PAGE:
Cannabis Use Damages the Lungs in a Different Way to Tobacco, Study Finds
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Smoking cannabis regularly can damage the lungs in a different way to smoking tobacco, according to a new cohort study published in the American Journal of Respiratory and Critical Care Medicine.
In the study, both tobacco and cannabis smokers had higher static lung scores, indicative of overinflated lungs, but the cannabis smokers had, on average, higher lung volumes and lower rates of gas transfer.
The researchers behind the study have thus warned that regular cannabis smokers are at risk of lung complications, especially if they also smoke tobacco.
To get their results, the researchers at the University of Otago studied data from a decades-long ongoing study in New Zealand.
The Dunedin Multidisciplinary Health and Development Study has followed the lives of 1,037 people born between April 1972 and March 1973 at Queen Mary Maternity Hospital, Dunedin. Throughout this time, the participants have had their lungs tested and cannabis use documented; about 75 percent of the participants admit to using cannabis at some point in their lives.
As such, the Dunedin Study may have the world’s most complete data on lifetime cannabis use and lung function in a large population sample, according to Robert Hancox, a professor of preventive and social medicine at the University of Otago and lead author of the study.
Hancox and his colleagues compared the lung function test scores of the Dunedin participants when they were aged 45.
They found that both the cannabis smokers and the tobacco smokers had significantly low FEV1/FVC ratios, which is the ratio of the forced volume of an exhale in the first second to the forced vital capacity of the lungs.
For cannabis smokers, this low FEV1/FVC ratio was largely due to their high FVC scores (the total amount of air exhaled during the breathing test). While for the tobacco smokers, the low ratio was mostly due to their low FEV1 scores (the amount of air exhaled in the first breath).
Both tobacco and cannabis smokers had higher static lung scores, indicative of overinflated lungs, but the cannabis smokers had, on average, higher lung volumes and lower rates of gas transfer.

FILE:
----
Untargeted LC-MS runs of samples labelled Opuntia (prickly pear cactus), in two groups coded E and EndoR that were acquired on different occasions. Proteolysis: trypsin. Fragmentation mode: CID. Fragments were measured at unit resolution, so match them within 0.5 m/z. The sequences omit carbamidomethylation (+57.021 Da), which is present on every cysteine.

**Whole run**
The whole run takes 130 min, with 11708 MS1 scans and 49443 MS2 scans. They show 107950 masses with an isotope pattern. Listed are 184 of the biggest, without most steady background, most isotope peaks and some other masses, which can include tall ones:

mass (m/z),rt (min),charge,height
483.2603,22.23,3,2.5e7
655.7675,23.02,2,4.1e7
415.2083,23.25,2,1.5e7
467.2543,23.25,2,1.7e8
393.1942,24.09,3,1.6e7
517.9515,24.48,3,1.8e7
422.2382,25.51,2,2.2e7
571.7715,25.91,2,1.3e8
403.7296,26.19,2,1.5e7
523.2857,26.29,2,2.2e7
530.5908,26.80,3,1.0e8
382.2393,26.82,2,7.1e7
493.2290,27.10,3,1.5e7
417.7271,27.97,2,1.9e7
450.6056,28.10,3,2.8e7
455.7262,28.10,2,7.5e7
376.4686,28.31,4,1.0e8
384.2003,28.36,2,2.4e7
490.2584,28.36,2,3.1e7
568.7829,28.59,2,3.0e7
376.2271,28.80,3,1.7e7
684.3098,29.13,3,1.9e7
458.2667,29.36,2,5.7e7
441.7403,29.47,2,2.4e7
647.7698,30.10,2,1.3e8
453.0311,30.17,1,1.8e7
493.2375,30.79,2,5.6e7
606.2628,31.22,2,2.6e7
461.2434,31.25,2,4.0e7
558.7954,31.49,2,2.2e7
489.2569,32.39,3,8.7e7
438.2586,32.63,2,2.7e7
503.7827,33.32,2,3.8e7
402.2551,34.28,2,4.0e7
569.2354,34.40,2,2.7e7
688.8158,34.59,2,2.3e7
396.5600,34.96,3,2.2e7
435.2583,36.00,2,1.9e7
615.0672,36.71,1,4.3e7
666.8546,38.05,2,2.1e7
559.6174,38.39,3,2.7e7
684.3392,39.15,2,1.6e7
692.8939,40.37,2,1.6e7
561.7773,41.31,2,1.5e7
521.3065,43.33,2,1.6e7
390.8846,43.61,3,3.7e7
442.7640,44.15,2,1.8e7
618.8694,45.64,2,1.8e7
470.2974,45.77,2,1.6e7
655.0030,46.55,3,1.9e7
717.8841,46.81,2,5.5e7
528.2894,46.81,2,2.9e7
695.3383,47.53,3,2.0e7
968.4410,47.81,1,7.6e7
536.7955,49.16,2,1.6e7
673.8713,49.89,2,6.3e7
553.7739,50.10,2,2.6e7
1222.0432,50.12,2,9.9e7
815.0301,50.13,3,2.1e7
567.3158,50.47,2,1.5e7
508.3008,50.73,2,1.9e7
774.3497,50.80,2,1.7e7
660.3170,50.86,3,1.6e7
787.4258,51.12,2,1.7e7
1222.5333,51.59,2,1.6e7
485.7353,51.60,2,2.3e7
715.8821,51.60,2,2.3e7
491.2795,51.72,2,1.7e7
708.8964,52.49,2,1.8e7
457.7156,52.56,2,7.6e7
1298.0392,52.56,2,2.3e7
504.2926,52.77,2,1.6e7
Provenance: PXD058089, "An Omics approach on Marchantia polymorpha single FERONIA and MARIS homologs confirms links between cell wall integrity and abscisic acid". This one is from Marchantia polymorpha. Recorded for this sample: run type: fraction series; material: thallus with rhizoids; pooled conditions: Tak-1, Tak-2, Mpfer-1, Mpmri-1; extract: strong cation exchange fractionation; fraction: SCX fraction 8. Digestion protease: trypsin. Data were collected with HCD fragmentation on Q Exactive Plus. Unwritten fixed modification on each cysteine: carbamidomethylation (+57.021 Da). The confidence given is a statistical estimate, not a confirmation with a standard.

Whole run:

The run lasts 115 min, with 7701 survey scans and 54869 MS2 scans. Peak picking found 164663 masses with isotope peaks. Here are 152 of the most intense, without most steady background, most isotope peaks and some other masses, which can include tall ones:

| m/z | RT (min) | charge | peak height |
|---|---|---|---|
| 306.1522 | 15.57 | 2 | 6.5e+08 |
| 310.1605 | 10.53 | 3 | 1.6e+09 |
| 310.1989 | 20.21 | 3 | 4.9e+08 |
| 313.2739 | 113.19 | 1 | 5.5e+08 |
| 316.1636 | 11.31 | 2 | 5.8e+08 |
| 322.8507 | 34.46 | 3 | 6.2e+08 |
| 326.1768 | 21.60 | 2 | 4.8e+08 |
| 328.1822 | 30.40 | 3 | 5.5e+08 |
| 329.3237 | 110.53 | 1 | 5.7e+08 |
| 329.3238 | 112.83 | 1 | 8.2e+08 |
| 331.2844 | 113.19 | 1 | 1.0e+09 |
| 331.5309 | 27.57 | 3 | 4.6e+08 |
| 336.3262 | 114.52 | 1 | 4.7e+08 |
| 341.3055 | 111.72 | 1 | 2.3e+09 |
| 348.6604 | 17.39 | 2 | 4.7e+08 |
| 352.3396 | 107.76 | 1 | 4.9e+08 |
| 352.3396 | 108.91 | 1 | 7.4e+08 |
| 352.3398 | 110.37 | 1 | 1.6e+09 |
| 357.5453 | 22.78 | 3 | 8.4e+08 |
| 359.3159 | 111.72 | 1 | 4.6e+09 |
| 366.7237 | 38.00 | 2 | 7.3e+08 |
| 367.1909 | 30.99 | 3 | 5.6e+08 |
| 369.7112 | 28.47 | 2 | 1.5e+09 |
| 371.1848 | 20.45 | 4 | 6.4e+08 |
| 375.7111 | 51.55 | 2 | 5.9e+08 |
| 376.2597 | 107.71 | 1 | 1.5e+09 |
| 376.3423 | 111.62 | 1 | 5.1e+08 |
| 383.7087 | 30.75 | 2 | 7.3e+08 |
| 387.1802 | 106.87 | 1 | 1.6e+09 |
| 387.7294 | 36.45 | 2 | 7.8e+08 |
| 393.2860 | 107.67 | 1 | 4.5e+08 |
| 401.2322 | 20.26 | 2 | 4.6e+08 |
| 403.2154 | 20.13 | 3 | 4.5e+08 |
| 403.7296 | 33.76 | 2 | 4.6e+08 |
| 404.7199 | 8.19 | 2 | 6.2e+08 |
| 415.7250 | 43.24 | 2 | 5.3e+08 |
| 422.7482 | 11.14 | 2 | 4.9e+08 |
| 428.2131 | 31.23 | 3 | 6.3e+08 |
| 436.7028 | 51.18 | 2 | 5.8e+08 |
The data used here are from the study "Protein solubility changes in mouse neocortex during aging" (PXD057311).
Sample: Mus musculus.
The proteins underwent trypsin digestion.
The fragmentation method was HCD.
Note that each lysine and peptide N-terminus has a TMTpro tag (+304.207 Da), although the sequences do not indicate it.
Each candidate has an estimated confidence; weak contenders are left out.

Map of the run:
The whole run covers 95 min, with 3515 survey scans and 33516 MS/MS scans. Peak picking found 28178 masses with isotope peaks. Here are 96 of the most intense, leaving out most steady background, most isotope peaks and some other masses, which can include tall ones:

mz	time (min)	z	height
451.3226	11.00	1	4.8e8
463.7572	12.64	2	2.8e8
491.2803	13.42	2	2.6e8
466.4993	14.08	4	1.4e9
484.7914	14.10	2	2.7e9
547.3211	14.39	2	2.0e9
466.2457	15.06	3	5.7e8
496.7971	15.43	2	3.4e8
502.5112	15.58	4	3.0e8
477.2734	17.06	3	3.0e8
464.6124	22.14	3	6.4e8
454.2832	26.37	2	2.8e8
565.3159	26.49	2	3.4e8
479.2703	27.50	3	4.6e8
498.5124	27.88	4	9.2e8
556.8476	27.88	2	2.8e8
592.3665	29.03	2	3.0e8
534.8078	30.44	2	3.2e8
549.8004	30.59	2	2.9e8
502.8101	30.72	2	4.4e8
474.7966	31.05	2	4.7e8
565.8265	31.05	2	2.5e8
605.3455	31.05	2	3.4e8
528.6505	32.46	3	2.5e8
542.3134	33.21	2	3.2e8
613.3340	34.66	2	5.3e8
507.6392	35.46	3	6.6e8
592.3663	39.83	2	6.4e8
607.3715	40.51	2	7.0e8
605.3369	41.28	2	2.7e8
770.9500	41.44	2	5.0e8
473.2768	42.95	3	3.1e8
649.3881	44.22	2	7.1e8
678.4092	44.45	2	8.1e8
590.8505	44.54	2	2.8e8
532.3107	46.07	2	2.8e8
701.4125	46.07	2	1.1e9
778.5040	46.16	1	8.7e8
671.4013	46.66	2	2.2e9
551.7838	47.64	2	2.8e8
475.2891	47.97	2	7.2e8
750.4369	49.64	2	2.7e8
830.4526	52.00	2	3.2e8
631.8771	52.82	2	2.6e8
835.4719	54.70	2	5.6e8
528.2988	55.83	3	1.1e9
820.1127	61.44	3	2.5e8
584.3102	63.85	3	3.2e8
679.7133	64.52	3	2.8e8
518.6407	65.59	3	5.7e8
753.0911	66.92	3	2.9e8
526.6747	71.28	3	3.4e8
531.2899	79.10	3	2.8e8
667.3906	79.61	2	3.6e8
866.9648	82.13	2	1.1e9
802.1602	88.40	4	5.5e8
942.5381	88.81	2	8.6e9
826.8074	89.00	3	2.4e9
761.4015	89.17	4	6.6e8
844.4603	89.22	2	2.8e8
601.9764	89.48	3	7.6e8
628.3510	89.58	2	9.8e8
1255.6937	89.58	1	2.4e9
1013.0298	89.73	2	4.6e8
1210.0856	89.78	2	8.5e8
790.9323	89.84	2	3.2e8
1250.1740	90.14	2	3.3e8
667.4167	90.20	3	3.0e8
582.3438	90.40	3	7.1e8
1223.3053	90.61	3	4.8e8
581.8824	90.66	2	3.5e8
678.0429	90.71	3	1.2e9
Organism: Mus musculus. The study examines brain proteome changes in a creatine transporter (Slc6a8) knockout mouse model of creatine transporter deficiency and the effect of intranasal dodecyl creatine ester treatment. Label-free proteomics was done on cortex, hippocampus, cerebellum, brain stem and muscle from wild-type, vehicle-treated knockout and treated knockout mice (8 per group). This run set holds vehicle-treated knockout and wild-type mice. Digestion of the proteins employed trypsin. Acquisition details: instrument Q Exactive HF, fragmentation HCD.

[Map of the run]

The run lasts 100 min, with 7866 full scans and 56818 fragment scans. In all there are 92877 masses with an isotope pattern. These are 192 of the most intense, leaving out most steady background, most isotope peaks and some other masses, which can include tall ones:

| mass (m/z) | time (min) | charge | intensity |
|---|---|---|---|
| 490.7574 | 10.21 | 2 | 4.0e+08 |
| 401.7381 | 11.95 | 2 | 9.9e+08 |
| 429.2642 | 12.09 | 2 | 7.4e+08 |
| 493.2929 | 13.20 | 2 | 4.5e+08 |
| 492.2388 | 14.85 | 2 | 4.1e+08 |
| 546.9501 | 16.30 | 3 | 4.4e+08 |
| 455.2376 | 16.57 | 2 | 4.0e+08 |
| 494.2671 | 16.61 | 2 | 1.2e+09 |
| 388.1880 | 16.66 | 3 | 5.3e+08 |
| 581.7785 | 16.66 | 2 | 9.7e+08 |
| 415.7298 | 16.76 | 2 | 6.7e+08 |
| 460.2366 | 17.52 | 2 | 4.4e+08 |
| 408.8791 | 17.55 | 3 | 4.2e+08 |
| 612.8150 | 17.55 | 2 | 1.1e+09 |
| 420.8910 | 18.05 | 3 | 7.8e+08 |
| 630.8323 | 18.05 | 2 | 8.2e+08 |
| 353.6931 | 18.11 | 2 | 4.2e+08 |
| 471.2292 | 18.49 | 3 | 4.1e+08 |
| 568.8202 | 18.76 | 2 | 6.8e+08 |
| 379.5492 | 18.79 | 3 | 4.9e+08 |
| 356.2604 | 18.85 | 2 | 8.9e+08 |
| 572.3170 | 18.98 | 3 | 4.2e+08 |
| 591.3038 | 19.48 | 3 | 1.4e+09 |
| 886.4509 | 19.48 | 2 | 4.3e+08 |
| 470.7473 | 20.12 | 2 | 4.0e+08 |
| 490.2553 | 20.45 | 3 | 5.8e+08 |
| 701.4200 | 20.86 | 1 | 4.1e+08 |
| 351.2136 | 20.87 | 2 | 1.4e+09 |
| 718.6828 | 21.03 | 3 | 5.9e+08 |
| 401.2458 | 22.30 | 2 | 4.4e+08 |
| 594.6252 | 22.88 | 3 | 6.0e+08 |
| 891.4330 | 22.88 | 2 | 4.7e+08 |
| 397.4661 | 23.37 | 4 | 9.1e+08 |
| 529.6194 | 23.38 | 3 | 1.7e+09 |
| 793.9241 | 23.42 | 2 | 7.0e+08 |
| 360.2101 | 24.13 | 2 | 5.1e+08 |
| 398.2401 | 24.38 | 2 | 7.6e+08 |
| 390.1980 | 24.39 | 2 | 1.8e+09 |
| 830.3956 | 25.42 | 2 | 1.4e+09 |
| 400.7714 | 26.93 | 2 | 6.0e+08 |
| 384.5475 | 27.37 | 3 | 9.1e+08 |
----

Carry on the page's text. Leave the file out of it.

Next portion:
“As far as we are aware, this is the first time that a reduction in gas transfer has been reported in association with cannabis use, with previous cross-sectional studies finding no association,” the researchers wrote in their study.
“It is likely that [...] other studies did not follow cannabis users for long enough to demonstrate an impairment of gas transfer.”
According to the researchers, their findings indicate that long-term cannabis use could lead to problems similar to emphysema, a lung disease that causes shortness of breath through the slow destruction of lung tissue.
“Although emphysema does not appear to be common among cannabis users unless they also smoke tobacco, there are numerous reports of giant bullous emphysema among heavy cannabis users suggesting that long term cannabis may lead to alveolar destruction,” they wrote in their paper.
As to why the lungs of cannabis and tobacco smokers appeared to differ, the researchers are unsure, but posit that the different smoking habits associated with the two substances could be to blame.
“Cannabis users tend to smoke far fewer times a day than tobacco smokers and it is possible that the participants have not smoked enough cannabis for it to have a measurable effect on some aspects of lung function,” they wrote.
While the study has its limitations – there were no data on how much cannabis the participants used or how it was consumed – the authors say their findings can still help inform global debates on cannabis legalization.
“In some countries, there has been little discussion about the potential respiratory health consequences of increased cannabis consumption,” they wrote.
“Interpreting the evidence in the context of forming policies presents difficulties however: it is increasingly clear that cannabis has different effects on lung function to tobacco and the effects of widespread cannabis use will not necessarily mirror the harms caused by tobacco smoking.”
Cannabis and the lungs
Prior studies comparing the effects of cannabis and tobacco smoke have also found differing outcomes, and not always in marijuana’s favor.
Last year, research from the Ottawa Hospital, Canada, found that cannabis smokers experience emphysema at higher rates than both non-smokers and tobacco smokers.
After looking at CT scans of the lungs of patients, the researchers observed that rates of emphysema were significantly higher in the cannabis-using group; 75 percent of the scans of these patients showed signs of emphysema, compared to just 5 percent of control patients.
Another recent study from researchers at the University of Michigan found that teens who vape cannabis are almost twice as likely to report problems with wheezing and coughing than their peers who use tobacco cigarettes or vape nicotine products.
Lung cancers, on the other hand, appear to have a null association with cannabis use, despite the presence of carcinogens in cannabis smoke. As for the reasons behind this null effect, one scientific review published in 2015 posited that cannabinoids like THC counteract the carcinogens with their known tumor-suppressant effects.